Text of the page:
Converge and Go Native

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PaulBondsfield - Content Convergence
Paul Bondsfield – Travel PR’s Digital and Marketing Director

is definitely something you should be thinking about.

“What’s this?” I hear you say. “What’s converging with what and where?”

Let me expand. The four key content types, as far as marketing strategy is concerned, have been identified as follows:

  • Owned Content
    • This is anything you create yourself, or commission someone else to create for you. Travel PR can naturally provide such copy, tailored to your exacting requirements.
  • Earned Content
    • This essentially was/is PR – now with a web 2.0 twist: it’s the coverage you achieve as a result of public relations work with media outlets (traditional and social) and also blogger and influencer-relations efforts.
  • Shared Content
    • Overlaps with the other three but revolves around shared posts or tweets, word of mouth, referrals, community-driven content and co-creation, etc. This is an area where both content marketing and social media marketing come into play.
  • Paid Content
    • Advertising and PPC, etc.

The fifth and newest content type is Converged Content. This is where any, or preferably all, of the above four types come together into a single cohesive and focused stream of communications, targeting the customer across multiple touch points.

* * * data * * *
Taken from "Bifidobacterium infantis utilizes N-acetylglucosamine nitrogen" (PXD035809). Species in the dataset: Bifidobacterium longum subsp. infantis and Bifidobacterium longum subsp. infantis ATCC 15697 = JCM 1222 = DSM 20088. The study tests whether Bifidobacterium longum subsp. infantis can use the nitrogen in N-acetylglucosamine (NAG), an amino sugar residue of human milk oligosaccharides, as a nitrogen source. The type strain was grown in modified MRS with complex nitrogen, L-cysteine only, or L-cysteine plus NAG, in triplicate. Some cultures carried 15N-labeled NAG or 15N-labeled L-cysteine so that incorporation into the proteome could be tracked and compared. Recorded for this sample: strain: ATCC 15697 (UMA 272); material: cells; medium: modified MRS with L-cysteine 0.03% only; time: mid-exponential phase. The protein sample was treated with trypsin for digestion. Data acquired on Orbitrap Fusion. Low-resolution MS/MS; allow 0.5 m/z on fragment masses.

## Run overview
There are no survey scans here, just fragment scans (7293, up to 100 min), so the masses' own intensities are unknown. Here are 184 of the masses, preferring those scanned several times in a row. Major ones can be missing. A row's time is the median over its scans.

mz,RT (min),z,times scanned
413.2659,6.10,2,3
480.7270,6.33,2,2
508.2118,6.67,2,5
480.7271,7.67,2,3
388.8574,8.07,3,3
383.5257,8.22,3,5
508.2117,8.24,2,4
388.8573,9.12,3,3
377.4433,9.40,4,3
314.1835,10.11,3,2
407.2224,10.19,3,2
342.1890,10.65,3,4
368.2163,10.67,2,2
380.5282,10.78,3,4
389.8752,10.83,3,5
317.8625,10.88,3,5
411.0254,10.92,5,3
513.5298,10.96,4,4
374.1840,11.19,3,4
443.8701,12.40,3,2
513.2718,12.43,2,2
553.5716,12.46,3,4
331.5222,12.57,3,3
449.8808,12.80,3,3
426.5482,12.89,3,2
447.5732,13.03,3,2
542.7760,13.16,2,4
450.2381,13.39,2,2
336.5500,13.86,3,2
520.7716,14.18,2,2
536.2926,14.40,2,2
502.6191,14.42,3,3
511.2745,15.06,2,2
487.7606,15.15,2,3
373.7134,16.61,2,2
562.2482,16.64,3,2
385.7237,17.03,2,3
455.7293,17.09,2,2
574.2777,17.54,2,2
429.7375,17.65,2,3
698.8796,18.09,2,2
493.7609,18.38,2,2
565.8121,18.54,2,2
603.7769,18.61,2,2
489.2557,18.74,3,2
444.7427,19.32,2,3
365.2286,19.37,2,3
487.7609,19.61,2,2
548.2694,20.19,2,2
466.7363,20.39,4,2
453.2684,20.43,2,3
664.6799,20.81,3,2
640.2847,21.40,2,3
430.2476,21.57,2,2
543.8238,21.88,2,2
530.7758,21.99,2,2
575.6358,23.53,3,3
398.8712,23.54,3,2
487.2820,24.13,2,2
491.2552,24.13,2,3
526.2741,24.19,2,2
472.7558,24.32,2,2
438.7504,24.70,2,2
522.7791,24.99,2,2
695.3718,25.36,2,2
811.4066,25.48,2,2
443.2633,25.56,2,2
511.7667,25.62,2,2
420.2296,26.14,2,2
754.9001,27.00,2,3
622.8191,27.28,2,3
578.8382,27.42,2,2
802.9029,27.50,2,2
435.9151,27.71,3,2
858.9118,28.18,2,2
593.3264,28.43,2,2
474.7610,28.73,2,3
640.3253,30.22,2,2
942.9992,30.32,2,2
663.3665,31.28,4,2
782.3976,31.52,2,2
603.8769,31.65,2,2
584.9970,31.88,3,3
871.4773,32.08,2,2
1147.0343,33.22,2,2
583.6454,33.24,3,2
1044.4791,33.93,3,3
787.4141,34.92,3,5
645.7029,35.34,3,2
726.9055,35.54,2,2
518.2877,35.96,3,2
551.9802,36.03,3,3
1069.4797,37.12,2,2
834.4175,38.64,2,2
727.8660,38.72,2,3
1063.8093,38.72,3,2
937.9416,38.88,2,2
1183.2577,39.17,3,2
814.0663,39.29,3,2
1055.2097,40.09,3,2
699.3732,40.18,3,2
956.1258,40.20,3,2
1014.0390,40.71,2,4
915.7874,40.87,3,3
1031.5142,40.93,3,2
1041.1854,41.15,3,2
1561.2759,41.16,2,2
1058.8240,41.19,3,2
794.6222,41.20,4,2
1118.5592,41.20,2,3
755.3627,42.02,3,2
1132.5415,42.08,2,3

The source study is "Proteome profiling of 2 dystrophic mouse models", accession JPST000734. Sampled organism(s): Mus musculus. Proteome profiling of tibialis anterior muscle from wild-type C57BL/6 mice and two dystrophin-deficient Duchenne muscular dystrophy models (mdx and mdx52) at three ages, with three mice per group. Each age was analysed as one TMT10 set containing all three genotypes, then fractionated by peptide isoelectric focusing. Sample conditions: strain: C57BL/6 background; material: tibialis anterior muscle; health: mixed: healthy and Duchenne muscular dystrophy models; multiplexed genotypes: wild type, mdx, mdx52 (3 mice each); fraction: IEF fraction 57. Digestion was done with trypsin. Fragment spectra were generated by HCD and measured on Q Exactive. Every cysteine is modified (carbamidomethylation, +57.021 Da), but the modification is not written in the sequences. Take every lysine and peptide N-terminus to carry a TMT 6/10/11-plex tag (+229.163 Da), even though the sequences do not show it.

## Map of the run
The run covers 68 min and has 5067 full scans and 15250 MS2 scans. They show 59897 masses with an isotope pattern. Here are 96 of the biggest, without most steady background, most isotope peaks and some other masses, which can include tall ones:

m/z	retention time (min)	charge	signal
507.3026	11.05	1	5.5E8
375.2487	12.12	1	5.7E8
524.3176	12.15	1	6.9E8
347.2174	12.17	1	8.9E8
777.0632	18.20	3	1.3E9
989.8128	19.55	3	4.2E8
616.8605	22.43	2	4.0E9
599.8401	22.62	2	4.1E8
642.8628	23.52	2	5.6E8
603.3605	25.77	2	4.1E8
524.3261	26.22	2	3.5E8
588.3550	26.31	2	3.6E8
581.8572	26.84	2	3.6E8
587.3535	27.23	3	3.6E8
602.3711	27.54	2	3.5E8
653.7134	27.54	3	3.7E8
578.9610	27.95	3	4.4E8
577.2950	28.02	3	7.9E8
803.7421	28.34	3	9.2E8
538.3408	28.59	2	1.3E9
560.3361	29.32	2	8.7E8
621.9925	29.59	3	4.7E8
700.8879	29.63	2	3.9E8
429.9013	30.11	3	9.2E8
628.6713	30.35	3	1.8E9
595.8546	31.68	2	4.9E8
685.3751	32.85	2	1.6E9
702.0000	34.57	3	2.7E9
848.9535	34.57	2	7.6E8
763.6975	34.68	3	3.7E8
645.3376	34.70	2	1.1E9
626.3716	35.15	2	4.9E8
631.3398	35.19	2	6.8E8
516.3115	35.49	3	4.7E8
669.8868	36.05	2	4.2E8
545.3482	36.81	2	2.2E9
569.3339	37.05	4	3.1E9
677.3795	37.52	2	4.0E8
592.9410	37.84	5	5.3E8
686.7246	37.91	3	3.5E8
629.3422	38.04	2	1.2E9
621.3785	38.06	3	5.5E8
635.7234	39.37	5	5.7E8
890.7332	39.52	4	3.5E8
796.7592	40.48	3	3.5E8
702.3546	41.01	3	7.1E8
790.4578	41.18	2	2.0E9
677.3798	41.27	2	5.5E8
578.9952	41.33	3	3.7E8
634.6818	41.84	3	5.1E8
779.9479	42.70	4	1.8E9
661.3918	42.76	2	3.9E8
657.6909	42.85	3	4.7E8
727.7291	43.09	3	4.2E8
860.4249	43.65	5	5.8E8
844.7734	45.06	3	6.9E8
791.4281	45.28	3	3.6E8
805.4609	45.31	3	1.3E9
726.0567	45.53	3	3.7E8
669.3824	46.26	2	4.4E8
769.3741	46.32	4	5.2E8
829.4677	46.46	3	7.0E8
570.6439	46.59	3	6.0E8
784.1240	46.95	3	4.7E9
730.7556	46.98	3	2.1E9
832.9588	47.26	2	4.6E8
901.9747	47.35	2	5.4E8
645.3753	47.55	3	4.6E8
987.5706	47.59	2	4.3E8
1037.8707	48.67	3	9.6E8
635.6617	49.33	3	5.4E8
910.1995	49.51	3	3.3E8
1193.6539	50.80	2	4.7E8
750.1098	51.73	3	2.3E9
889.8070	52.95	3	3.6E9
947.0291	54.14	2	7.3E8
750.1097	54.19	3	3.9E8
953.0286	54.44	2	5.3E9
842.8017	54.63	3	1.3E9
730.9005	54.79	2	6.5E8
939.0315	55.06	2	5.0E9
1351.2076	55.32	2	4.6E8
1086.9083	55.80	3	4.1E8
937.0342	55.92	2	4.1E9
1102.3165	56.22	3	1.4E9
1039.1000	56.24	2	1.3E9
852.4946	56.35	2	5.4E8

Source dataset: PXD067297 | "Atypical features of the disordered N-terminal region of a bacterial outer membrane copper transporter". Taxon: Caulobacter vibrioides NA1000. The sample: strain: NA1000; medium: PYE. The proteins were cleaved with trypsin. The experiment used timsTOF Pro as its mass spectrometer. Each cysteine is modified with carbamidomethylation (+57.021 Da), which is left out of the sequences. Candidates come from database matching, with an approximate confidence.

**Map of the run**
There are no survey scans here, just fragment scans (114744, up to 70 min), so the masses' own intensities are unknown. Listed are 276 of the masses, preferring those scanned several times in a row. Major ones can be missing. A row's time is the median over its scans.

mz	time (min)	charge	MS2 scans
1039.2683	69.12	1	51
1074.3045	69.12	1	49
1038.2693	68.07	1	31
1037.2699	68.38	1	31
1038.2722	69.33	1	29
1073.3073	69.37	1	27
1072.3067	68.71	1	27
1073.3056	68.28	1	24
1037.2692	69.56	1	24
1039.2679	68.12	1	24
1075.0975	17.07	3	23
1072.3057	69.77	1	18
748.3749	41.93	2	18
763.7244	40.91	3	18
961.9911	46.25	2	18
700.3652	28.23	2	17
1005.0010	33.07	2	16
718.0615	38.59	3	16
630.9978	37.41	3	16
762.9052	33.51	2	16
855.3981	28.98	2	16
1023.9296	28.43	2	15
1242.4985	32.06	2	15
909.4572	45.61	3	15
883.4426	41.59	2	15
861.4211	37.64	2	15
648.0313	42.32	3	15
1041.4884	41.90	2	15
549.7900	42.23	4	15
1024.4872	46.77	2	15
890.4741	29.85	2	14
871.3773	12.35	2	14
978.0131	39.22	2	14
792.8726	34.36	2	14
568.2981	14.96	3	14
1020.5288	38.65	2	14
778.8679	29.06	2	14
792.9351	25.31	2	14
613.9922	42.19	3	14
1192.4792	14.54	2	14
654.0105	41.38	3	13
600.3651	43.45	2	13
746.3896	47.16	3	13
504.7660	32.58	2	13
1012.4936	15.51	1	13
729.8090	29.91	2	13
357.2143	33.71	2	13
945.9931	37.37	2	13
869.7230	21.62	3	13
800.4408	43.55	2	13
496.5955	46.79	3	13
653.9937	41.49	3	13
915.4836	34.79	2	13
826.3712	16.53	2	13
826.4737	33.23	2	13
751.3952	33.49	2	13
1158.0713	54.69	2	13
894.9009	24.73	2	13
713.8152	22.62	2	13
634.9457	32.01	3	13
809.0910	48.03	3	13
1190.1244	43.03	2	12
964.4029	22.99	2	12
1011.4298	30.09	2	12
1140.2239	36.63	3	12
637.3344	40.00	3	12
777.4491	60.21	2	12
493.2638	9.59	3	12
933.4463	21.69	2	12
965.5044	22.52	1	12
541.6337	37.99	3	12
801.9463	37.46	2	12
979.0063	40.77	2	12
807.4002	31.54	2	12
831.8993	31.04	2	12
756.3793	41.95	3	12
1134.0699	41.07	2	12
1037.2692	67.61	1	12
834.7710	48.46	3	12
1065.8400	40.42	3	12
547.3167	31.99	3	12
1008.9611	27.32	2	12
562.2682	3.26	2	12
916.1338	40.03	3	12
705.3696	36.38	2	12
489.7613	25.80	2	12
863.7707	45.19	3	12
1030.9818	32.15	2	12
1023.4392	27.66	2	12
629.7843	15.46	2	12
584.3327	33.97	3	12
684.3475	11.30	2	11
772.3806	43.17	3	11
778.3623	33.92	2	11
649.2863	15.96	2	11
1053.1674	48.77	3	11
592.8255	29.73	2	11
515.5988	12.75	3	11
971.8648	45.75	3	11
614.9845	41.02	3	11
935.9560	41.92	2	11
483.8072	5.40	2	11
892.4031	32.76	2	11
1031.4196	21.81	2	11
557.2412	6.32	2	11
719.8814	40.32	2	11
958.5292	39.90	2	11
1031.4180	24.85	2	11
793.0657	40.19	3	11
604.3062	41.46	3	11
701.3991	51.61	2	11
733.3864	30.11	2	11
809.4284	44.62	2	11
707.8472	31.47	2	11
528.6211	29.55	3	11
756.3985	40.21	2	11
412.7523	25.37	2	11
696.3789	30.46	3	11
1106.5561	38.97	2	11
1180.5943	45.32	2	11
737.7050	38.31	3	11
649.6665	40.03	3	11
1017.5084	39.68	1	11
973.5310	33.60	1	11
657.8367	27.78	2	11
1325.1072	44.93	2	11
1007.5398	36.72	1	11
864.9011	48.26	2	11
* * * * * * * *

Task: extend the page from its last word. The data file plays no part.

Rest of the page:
So whereas currently you may have an advertising agency, or an advertising exec, completely separate from your social media team and your PR people (I appreciate that not everyone has separate teams but it’s the concept I’m trying to get across, rather than the actuality) going forward, you may have a content strategist, or a content marketer. This person – or team if you’re lucky – would ensure that all content (within any particular or specific campaign) is based around a single premise with a single-minded message intended for a specific and identifiable segment of your audience. That content could be made up of product copy, images, headlines, strap-lines, alt-tags (the text that appears behind an image on your site that allows search engines to index your photos and graphics) and H1 and H2 headlines (HTML coded headlines and sub-heads)  on your website, search-ad copy, blogs, social media posts, online advertising…you get the picture.